We think firms will grow their profits as they did last year. In other words, we have a strong belief in corporate America.
Themes for 2023
We’ll roll out a full 2023 preview in the coming weeks. But to give a sneak preview, here are three key themes to watch play out this year.
Energy will still be a strong play in 2023
While this may seem a bit obvious, it’s worth noting that energy’s runway looks quite long in terms of the energy sector’s potential for strong future business and financial performance. Within the S&P 500 last year, energy stocks surged from about 2.0% of the index in January to near 6.0% by the end of the year. Going forward, we expect that growth to continue, perhaps significantly.
The jury is still out on the recent $60-per-barrel price cap on Russian oil due to the Ukrainian war. Some say they could have great effects. Others say the Russians will sidestep them. Opinions aside, it’s possible the sanctions could push the price of energy up, perhaps by a lot. While that’s not great for consumers, it would benefit investors.
Additionally, the Biden administration will need to stop draining the Strategic Petroleum Reserve. Recently, 180 million barrels were drained, leaving about 382 million barrels (down from 593 million at the start of 2022). The artificial suppression of oil prices is likely over.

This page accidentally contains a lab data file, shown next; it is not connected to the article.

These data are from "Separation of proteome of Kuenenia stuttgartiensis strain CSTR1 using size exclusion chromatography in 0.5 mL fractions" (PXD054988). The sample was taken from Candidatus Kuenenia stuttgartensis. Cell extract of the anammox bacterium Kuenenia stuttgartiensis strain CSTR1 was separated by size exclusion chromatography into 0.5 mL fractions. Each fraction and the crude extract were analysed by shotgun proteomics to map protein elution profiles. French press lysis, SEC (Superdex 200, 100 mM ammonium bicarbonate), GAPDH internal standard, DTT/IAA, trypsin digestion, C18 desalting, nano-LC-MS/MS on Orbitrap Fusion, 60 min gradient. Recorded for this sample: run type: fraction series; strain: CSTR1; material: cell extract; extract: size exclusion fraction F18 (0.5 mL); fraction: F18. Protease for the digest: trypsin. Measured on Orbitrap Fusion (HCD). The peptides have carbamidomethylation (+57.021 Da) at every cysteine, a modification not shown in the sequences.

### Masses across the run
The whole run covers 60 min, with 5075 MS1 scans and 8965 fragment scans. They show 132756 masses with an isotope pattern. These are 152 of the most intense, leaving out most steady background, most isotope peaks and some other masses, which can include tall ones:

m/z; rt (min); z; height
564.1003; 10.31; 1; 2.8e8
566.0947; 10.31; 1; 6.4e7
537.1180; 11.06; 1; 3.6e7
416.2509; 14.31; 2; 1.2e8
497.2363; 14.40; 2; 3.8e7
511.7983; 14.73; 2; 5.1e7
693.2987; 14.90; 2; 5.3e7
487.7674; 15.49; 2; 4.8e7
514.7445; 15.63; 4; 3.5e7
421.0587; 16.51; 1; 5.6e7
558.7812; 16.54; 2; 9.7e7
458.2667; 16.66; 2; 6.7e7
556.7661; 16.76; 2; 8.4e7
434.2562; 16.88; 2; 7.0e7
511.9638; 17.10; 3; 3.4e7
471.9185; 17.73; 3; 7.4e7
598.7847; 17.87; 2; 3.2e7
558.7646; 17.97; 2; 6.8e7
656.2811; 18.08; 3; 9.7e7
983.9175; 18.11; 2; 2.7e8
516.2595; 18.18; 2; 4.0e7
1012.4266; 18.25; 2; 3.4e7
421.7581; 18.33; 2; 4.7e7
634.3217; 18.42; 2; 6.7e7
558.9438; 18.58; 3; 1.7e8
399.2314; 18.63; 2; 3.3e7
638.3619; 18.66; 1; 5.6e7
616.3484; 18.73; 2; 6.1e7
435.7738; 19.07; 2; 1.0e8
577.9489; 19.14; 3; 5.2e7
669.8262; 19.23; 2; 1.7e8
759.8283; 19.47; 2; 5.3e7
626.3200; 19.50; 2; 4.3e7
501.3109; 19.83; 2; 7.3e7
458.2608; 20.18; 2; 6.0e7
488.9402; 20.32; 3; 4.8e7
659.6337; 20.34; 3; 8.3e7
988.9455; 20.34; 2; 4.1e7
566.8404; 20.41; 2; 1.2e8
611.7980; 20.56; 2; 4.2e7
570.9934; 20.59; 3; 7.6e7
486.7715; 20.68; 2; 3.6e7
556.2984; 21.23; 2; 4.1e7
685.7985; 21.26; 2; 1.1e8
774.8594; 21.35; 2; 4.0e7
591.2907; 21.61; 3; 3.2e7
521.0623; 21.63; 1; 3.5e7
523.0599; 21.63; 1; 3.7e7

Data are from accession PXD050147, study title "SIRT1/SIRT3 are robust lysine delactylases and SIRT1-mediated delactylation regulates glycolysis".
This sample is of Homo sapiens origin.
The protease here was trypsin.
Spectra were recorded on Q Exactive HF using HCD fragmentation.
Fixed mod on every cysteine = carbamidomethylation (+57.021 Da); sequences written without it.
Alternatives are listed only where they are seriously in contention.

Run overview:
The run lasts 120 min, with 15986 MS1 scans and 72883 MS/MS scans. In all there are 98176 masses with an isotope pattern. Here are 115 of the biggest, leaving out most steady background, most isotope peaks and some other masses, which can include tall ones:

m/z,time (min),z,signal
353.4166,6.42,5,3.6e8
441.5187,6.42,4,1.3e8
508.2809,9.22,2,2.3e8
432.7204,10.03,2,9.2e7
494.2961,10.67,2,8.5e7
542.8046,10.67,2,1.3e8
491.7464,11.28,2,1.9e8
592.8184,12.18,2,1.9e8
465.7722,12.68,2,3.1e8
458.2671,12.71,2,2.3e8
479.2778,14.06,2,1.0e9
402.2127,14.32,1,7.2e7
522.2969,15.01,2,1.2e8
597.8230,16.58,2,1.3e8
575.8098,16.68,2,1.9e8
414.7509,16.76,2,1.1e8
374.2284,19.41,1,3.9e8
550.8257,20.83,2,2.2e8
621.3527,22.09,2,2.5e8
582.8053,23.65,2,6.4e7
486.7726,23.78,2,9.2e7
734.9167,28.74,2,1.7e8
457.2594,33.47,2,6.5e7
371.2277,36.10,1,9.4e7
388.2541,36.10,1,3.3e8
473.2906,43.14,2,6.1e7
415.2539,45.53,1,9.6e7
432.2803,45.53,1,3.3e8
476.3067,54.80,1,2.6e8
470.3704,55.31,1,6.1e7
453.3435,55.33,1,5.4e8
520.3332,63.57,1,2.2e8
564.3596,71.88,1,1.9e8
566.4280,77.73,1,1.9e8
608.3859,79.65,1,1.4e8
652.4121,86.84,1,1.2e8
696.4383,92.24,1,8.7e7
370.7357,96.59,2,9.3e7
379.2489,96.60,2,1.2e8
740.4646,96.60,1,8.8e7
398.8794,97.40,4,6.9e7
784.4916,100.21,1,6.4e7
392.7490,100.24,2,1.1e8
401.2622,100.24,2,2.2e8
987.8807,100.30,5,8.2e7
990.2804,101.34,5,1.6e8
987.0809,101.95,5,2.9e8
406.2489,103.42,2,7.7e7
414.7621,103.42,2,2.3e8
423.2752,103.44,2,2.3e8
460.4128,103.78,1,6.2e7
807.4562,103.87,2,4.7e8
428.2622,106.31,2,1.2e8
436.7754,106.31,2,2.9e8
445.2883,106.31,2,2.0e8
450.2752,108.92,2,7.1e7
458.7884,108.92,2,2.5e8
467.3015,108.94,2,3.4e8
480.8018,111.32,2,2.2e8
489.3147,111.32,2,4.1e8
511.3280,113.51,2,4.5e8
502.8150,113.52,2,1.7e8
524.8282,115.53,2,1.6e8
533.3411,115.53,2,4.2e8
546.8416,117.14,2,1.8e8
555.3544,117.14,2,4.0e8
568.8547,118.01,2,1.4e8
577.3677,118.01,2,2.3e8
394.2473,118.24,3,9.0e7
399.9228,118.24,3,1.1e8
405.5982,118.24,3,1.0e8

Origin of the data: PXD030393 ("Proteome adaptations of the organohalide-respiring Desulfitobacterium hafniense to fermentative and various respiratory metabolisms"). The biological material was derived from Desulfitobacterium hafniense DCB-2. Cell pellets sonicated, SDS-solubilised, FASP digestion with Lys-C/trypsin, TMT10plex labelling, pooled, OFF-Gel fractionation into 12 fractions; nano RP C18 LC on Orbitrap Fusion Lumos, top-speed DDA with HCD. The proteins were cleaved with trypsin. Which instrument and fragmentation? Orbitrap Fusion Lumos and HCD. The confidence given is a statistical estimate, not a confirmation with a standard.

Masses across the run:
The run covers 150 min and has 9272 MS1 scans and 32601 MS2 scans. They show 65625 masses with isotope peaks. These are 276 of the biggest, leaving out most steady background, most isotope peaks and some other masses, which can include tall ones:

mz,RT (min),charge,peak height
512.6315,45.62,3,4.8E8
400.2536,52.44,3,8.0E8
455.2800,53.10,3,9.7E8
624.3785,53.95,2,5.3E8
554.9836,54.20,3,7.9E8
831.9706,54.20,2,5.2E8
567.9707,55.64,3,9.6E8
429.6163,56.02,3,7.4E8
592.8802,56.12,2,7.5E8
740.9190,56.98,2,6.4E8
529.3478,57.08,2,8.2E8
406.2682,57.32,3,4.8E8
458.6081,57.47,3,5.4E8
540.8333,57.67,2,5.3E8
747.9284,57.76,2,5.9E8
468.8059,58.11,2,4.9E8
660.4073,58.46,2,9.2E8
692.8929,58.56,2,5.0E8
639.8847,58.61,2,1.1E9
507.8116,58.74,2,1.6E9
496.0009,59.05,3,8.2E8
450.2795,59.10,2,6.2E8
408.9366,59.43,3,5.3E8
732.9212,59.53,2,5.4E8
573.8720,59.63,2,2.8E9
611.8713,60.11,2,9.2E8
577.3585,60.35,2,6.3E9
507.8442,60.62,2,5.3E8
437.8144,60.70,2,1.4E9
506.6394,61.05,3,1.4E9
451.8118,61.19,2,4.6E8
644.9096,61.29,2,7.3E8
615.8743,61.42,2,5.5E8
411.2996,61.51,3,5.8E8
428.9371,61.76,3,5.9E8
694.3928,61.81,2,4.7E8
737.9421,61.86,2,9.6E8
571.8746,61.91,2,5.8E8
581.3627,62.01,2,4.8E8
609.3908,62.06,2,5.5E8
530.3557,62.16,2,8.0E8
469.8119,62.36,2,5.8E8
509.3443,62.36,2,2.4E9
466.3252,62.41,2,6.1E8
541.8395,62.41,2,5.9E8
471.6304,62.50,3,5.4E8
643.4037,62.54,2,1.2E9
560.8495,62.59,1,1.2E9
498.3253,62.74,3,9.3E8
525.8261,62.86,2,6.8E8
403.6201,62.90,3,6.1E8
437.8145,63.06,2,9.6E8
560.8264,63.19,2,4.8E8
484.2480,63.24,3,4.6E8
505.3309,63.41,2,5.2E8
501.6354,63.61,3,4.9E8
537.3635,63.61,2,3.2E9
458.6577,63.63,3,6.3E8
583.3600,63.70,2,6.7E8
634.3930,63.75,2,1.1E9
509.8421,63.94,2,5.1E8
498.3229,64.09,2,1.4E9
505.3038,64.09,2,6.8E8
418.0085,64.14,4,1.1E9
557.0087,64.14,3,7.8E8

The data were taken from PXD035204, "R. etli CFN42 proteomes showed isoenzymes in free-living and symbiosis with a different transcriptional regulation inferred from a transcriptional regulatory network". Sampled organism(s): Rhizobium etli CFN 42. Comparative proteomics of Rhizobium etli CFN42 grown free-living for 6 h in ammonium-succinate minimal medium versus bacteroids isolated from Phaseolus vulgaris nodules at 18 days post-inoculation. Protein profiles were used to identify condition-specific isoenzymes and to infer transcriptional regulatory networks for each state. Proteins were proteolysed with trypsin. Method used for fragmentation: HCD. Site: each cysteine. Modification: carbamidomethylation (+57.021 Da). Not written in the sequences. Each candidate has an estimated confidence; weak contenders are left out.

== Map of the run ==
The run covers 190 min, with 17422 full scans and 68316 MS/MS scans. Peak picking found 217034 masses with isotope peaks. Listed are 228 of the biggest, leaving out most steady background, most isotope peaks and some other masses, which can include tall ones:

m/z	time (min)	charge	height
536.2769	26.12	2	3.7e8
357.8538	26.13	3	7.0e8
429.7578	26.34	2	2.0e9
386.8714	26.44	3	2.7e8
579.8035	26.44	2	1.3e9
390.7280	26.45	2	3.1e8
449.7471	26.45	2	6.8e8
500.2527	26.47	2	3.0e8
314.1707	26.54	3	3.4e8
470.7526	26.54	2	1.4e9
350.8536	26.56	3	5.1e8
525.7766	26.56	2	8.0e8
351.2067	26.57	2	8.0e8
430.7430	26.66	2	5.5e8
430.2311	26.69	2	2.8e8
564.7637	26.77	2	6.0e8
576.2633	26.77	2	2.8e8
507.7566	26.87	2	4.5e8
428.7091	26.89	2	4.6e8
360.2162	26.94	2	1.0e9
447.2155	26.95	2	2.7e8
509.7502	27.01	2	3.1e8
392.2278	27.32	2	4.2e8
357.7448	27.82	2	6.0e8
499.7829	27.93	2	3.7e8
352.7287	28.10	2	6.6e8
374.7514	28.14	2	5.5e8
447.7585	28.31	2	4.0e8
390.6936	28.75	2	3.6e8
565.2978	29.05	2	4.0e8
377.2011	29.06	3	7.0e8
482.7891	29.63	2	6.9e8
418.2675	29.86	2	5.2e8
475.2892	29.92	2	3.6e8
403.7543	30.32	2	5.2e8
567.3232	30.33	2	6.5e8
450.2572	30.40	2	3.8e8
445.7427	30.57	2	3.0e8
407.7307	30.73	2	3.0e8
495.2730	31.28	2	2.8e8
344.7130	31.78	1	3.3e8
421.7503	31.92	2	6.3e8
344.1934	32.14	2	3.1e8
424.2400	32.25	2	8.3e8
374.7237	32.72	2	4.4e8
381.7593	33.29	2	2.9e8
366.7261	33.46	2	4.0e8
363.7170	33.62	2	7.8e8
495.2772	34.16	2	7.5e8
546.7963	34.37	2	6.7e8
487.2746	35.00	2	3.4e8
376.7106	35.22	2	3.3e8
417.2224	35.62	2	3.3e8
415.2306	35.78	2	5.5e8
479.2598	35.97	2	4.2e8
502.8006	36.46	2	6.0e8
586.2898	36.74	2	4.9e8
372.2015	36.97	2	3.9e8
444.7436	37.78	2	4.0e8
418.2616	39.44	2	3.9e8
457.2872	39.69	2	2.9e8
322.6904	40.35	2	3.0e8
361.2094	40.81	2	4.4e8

Lastly on the energy front, China throwing in the towel on COVID-19 lockdowns will increase energy demand. That should coincide with the traditional springtime oil rally, which could push prices to around $100 per barrel.
The Federal Reserve’s Interest Rate Drama Will Continue
After the Fed’s Dec. 14 rate hike, the federal funds rate is now roughly on par with the two-year Treasury note yield and well above the 10-year yield. Historically speaking, that means we don’t need any more interest rate increases.
But Fed Chair Jerome Powell refused to acknowledge progress in the fight against inflation, even though core inflation excluding food and energy is finally improving (especially when viewed quarterly). Thus, he appears to be at odds with market rates and the dramatic decline in Treasury yields in the fourth quarter.